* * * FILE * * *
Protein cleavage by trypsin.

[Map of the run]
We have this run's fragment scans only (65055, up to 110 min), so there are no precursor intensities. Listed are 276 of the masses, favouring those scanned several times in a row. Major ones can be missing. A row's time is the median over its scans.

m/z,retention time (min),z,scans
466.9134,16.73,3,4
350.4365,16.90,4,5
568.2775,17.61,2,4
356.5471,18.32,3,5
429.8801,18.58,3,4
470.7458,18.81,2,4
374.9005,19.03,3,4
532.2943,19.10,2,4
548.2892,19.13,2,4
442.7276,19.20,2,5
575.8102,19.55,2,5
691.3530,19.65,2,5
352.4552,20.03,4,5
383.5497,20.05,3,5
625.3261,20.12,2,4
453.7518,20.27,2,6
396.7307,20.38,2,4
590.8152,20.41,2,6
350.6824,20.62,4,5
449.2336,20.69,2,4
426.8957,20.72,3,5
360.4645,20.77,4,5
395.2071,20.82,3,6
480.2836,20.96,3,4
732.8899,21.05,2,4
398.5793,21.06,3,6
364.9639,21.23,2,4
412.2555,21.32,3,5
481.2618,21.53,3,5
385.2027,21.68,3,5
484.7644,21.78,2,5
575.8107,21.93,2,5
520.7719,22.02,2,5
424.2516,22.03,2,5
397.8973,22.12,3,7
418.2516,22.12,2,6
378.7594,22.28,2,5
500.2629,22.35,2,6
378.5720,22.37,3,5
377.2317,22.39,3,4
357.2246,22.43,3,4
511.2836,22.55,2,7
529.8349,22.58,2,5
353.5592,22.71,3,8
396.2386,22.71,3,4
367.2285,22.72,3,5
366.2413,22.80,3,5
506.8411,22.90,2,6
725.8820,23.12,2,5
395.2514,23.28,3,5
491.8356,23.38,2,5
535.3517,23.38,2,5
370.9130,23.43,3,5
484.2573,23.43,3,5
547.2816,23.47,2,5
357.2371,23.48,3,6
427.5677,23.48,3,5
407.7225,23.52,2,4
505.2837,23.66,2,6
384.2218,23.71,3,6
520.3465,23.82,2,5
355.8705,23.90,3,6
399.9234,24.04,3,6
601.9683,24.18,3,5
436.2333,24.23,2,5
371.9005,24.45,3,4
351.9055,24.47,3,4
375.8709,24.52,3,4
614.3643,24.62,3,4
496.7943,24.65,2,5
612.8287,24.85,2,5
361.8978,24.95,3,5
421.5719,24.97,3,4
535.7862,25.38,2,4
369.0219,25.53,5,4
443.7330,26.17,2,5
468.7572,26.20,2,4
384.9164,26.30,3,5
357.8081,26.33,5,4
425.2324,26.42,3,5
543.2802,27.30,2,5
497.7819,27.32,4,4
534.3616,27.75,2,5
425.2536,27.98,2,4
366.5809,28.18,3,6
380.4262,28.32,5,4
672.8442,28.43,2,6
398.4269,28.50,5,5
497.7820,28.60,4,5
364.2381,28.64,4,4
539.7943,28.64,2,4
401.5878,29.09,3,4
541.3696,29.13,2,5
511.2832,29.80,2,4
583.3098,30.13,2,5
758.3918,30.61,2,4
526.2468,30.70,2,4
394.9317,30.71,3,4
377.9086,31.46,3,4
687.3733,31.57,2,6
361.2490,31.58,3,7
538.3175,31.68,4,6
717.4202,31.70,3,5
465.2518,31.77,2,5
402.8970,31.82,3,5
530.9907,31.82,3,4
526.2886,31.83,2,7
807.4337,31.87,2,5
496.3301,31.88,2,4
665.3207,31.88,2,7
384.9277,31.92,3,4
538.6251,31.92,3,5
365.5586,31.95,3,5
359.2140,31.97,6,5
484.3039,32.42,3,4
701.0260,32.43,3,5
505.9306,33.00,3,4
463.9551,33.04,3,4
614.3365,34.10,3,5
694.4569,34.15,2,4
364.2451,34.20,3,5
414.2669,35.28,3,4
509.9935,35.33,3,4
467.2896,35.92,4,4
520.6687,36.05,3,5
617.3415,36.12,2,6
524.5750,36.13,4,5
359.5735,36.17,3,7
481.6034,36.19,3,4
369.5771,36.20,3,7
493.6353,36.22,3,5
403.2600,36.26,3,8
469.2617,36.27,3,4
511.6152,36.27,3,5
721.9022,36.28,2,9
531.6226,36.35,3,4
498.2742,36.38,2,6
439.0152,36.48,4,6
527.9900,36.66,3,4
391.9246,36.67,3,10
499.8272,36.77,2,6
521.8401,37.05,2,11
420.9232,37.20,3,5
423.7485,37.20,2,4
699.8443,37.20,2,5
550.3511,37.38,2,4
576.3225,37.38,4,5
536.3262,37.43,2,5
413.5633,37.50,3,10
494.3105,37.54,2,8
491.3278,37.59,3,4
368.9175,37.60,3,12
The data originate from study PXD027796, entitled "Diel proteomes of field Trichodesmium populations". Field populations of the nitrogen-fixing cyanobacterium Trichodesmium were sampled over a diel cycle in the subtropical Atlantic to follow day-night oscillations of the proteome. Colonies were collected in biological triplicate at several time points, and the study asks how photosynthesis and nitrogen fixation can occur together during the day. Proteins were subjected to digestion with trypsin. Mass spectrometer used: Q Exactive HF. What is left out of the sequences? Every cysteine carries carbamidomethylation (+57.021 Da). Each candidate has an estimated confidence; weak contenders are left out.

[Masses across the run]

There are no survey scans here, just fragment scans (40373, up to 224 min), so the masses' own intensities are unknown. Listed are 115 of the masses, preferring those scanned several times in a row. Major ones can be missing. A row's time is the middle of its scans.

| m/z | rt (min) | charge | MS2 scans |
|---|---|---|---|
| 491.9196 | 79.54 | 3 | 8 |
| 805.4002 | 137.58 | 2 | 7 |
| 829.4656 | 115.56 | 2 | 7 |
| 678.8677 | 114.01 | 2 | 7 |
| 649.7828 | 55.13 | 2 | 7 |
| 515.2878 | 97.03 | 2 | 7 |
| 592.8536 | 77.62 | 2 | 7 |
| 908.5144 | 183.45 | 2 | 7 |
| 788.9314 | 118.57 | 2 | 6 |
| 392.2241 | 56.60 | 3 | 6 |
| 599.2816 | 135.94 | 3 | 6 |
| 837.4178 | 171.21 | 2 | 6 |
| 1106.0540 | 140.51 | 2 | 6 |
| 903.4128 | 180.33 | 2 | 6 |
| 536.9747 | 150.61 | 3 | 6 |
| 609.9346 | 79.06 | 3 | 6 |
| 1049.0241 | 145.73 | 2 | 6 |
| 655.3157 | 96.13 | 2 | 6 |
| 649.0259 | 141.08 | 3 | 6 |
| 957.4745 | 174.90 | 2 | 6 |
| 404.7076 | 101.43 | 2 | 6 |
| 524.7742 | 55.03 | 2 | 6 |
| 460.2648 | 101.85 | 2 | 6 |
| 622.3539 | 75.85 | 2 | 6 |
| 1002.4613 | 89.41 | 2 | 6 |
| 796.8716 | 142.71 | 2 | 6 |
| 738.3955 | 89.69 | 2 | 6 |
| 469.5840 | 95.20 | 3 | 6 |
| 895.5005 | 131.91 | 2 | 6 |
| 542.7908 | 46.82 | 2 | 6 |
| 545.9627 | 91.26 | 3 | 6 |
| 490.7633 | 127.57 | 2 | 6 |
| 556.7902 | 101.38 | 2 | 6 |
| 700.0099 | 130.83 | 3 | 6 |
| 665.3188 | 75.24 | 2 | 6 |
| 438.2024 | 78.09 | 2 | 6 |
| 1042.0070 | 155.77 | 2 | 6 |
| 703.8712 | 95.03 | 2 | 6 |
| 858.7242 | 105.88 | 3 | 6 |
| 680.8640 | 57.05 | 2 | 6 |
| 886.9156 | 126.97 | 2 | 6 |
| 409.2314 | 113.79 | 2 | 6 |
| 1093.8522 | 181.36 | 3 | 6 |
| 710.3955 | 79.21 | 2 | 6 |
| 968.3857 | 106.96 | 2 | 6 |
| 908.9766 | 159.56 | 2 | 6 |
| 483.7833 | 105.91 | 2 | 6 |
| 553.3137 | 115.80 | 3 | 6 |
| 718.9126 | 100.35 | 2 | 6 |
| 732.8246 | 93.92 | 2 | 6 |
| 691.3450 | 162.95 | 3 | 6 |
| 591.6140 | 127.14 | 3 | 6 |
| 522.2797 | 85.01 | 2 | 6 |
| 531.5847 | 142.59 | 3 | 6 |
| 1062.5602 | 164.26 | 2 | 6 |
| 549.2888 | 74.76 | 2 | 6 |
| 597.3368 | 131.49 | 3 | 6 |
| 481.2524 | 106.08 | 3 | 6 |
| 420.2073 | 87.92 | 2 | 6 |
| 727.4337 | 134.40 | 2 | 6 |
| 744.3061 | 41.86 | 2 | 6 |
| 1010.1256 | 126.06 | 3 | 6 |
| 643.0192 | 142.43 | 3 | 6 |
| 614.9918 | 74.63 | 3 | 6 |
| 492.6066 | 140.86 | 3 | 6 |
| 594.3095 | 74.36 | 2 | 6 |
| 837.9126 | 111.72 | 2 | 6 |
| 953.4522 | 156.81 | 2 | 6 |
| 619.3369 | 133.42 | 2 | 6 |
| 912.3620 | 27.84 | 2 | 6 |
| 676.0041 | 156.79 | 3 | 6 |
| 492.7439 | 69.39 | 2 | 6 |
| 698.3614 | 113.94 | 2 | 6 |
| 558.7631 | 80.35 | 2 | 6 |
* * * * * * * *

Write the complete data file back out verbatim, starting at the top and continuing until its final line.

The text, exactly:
Protein cleavage by trypsin.

[Map of the run]
We have this run's fragment scans only (65055, up to 110 min), so there are no precursor intensities. Listed are 276 of the masses, favouring those scanned several times in a row. Major ones can be missing. A row's time is the median over its scans.

m/z,retention time (min),z,scans
466.9134,16.73,3,4
350.4365,16.90,4,5
568.2775,17.61,2,4
356.5471,18.32,3,5
429.8801,18.58,3,4
470.7458,18.81,2,4
374.9005,19.03,3,4
532.2943,19.10,2,4
548.2892,19.13,2,4
442.7276,19.20,2,5
575.8102,19.55,2,5
691.3530,19.65,2,5
352.4552,20.03,4,5
383.5497,20.05,3,5
625.3261,20.12,2,4
453.7518,20.27,2,6
396.7307,20.38,2,4
590.8152,20.41,2,6
350.6824,20.62,4,5
449.2336,20.69,2,4
426.8957,20.72,3,5
360.4645,20.77,4,5
395.2071,20.82,3,6
480.2836,20.96,3,4
732.8899,21.05,2,4
398.5793,21.06,3,6
364.9639,21.23,2,4
412.2555,21.32,3,5
481.2618,21.53,3,5
385.2027,21.68,3,5
484.7644,21.78,2,5
575.8107,21.93,2,5
520.7719,22.02,2,5
424.2516,22.03,2,5
397.8973,22.12,3,7
418.2516,22.12,2,6
378.7594,22.28,2,5
500.2629,22.35,2,6
378.5720,22.37,3,5
377.2317,22.39,3,4
357.2246,22.43,3,4
511.2836,22.55,2,7
529.8349,22.58,2,5
353.5592,22.71,3,8
396.2386,22.71,3,4
367.2285,22.72,3,5
366.2413,22.80,3,5
506.8411,22.90,2,6
725.8820,23.12,2,5
395.2514,23.28,3,5
491.8356,23.38,2,5
535.3517,23.38,2,5
370.9130,23.43,3,5
484.2573,23.43,3,5
547.2816,23.47,2,5
357.2371,23.48,3,6
427.5677,23.48,3,5
407.7225,23.52,2,4
505.2837,23.66,2,6
384.2218,23.71,3,6
520.3465,23.82,2,5
355.8705,23.90,3,6
399.9234,24.04,3,6
601.9683,24.18,3,5
436.2333,24.23,2,5
371.9005,24.45,3,4
351.9055,24.47,3,4
375.8709,24.52,3,4
614.3643,24.62,3,4
496.7943,24.65,2,5
612.8287,24.85,2,5
361.8978,24.95,3,5
421.5719,24.97,3,4
535.7862,25.38,2,4
369.0219,25.53,5,4
443.7330,26.17,2,5
468.7572,26.20,2,4
384.9164,26.30,3,5
357.8081,26.33,5,4
425.2324,26.42,3,5
543.2802,27.30,2,5
497.7819,27.32,4,4
534.3616,27.75,2,5
425.2536,27.98,2,4
366.5809,28.18,3,6
380.4262,28.32,5,4
672.8442,28.43,2,6
398.4269,28.50,5,5
497.7820,28.60,4,5
364.2381,28.64,4,4
539.7943,28.64,2,4
401.5878,29.09,3,4
541.3696,29.13,2,5
511.2832,29.80,2,4
583.3098,30.13,2,5
758.3918,30.61,2,4
526.2468,30.70,2,4
394.9317,30.71,3,4
377.9086,31.46,3,4
687.3733,31.57,2,6
361.2490,31.58,3,7
538.3175,31.68,4,6
717.4202,31.70,3,5
465.2518,31.77,2,5
402.8970,31.82,3,5
530.9907,31.82,3,4
526.2886,31.83,2,7
807.4337,31.87,2,5
496.3301,31.88,2,4
665.3207,31.88,2,7
384.9277,31.92,3,4
538.6251,31.92,3,5
365.5586,31.95,3,5
359.2140,31.97,6,5
484.3039,32.42,3,4
701.0260,32.43,3,5
505.9306,33.00,3,4
463.9551,33.04,3,4
614.3365,34.10,3,5
694.4569,34.15,2,4
364.2451,34.20,3,5
414.2669,35.28,3,4
509.9935,35.33,3,4
467.2896,35.92,4,4
520.6687,36.05,3,5
617.3415,36.12,2,6
524.5750,36.13,4,5
359.5735,36.17,3,7
481.6034,36.19,3,4
369.5771,36.20,3,7
493.6353,36.22,3,5
403.2600,36.26,3,8
469.2617,36.27,3,4
511.6152,36.27,3,5
721.9022,36.28,2,9
531.6226,36.35,3,4
498.2742,36.38,2,6
439.0152,36.48,4,6
527.9900,36.66,3,4
391.9246,36.67,3,10
499.8272,36.77,2,6
521.8401,37.05,2,11
420.9232,37.20,3,5
423.7485,37.20,2,4
699.8443,37.20,2,5
550.3511,37.38,2,4
576.3225,37.38,4,5
536.3262,37.43,2,5
413.5633,37.50,3,10
494.3105,37.54,2,8
491.3278,37.59,3,4
368.9175,37.60,3,12
The data originate from study PXD027796, entitled "Diel proteomes of field Trichodesmium populations". Field populations of the nitrogen-fixing cyanobacterium Trichodesmium were sampled over a diel cycle in the subtropical Atlantic to follow day-night oscillations of the proteome. Colonies were collected in biological triplicate at several time points, and the study asks how photosynthesis and nitrogen fixation can occur together during the day. Proteins were subjected to digestion with trypsin. Mass spectrometer used: Q Exactive HF. What is left out of the sequences? Every cysteine carries carbamidomethylation (+57.021 Da). Each candidate has an estimated confidence; weak contenders are left out.

[Masses across the run]

There are no survey scans here, just fragment scans (40373, up to 224 min), so the masses' own intensities are unknown. Listed are 115 of the masses, preferring those scanned several times in a row. Major ones can be missing. A row's time is the middle of its scans.

| m/z | rt (min) | charge | MS2 scans |
|---|---|---|---|
| 491.9196 | 79.54 | 3 | 8 |
| 805.4002 | 137.58 | 2 | 7 |
| 829.4656 | 115.56 | 2 | 7 |
| 678.8677 | 114.01 | 2 | 7 |
| 649.7828 | 55.13 | 2 | 7 |
| 515.2878 | 97.03 | 2 | 7 |
| 592.8536 | 77.62 | 2 | 7 |
| 908.5144 | 183.45 | 2 | 7 |
| 788.9314 | 118.57 | 2 | 6 |
| 392.2241 | 56.60 | 3 | 6 |
| 599.2816 | 135.94 | 3 | 6 |
| 837.4178 | 171.21 | 2 | 6 |
| 1106.0540 | 140.51 | 2 | 6 |
| 903.4128 | 180.33 | 2 | 6 |
| 536.9747 | 150.61 | 3 | 6 |
| 609.9346 | 79.06 | 3 | 6 |
| 1049.0241 | 145.73 | 2 | 6 |
| 655.3157 | 96.13 | 2 | 6 |
| 649.0259 | 141.08 | 3 | 6 |
| 957.4745 | 174.90 | 2 | 6 |
| 404.7076 | 101.43 | 2 | 6 |
| 524.7742 | 55.03 | 2 | 6 |
| 460.2648 | 101.85 | 2 | 6 |
| 622.3539 | 75.85 | 2 | 6 |
| 1002.4613 | 89.41 | 2 | 6 |
| 796.8716 | 142.71 | 2 | 6 |
| 738.3955 | 89.69 | 2 | 6 |
| 469.5840 | 95.20 | 3 | 6 |
| 895.5005 | 131.91 | 2 | 6 |
| 542.7908 | 46.82 | 2 | 6 |
| 545.9627 | 91.26 | 3 | 6 |
| 490.7633 | 127.57 | 2 | 6 |
| 556.7902 | 101.38 | 2 | 6 |
| 700.0099 | 130.83 | 3 | 6 |
| 665.3188 | 75.24 | 2 | 6 |
| 438.2024 | 78.09 | 2 | 6 |
| 1042.0070 | 155.77 | 2 | 6 |
| 703.8712 | 95.03 | 2 | 6 |
| 858.7242 | 105.88 | 3 | 6 |
| 680.8640 | 57.05 | 2 | 6 |
| 886.9156 | 126.97 | 2 | 6 |
| 409.2314 | 113.79 | 2 | 6 |
| 1093.8522 | 181.36 | 3 | 6 |
| 710.3955 | 79.21 | 2 | 6 |
| 968.3857 | 106.96 | 2 | 6 |
| 908.9766 | 159.56 | 2 | 6 |
| 483.7833 | 105.91 | 2 | 6 |
| 553.3137 | 115.80 | 3 | 6 |
| 718.9126 | 100.35 | 2 | 6 |
| 732.8246 | 93.92 | 2 | 6 |
| 691.3450 | 162.95 | 3 | 6 |
| 591.6140 | 127.14 | 3 | 6 |
| 522.2797 | 85.01 | 2 | 6 |
| 531.5847 | 142.59 | 3 | 6 |
| 1062.5602 | 164.26 | 2 | 6 |
| 549.2888 | 74.76 | 2 | 6 |
| 597.3368 | 131.49 | 3 | 6 |
| 481.2524 | 106.08 | 3 | 6 |
| 420.2073 | 87.92 | 2 | 6 |
| 727.4337 | 134.40 | 2 | 6 |
| 744.3061 | 41.86 | 2 | 6 |
| 1010.1256 | 126.06 | 3 | 6 |
| 643.0192 | 142.43 | 3 | 6 |
| 614.9918 | 74.63 | 3 | 6 |
| 492.6066 | 140.86 | 3 | 6 |
| 594.3095 | 74.36 | 2 | 6 |
| 837.9126 | 111.72 | 2 | 6 |
| 953.4522 | 156.81 | 2 | 6 |
| 619.3369 | 133.42 | 2 | 6 |
| 912.3620 | 27.84 | 2 | 6 |
| 676.0041 | 156.79 | 3 | 6 |
| 492.7439 | 69.39 | 2 | 6 |
| 698.3614 | 113.94 | 2 | 6 |
| 558.7631 | 80.35 | 2 | 6 |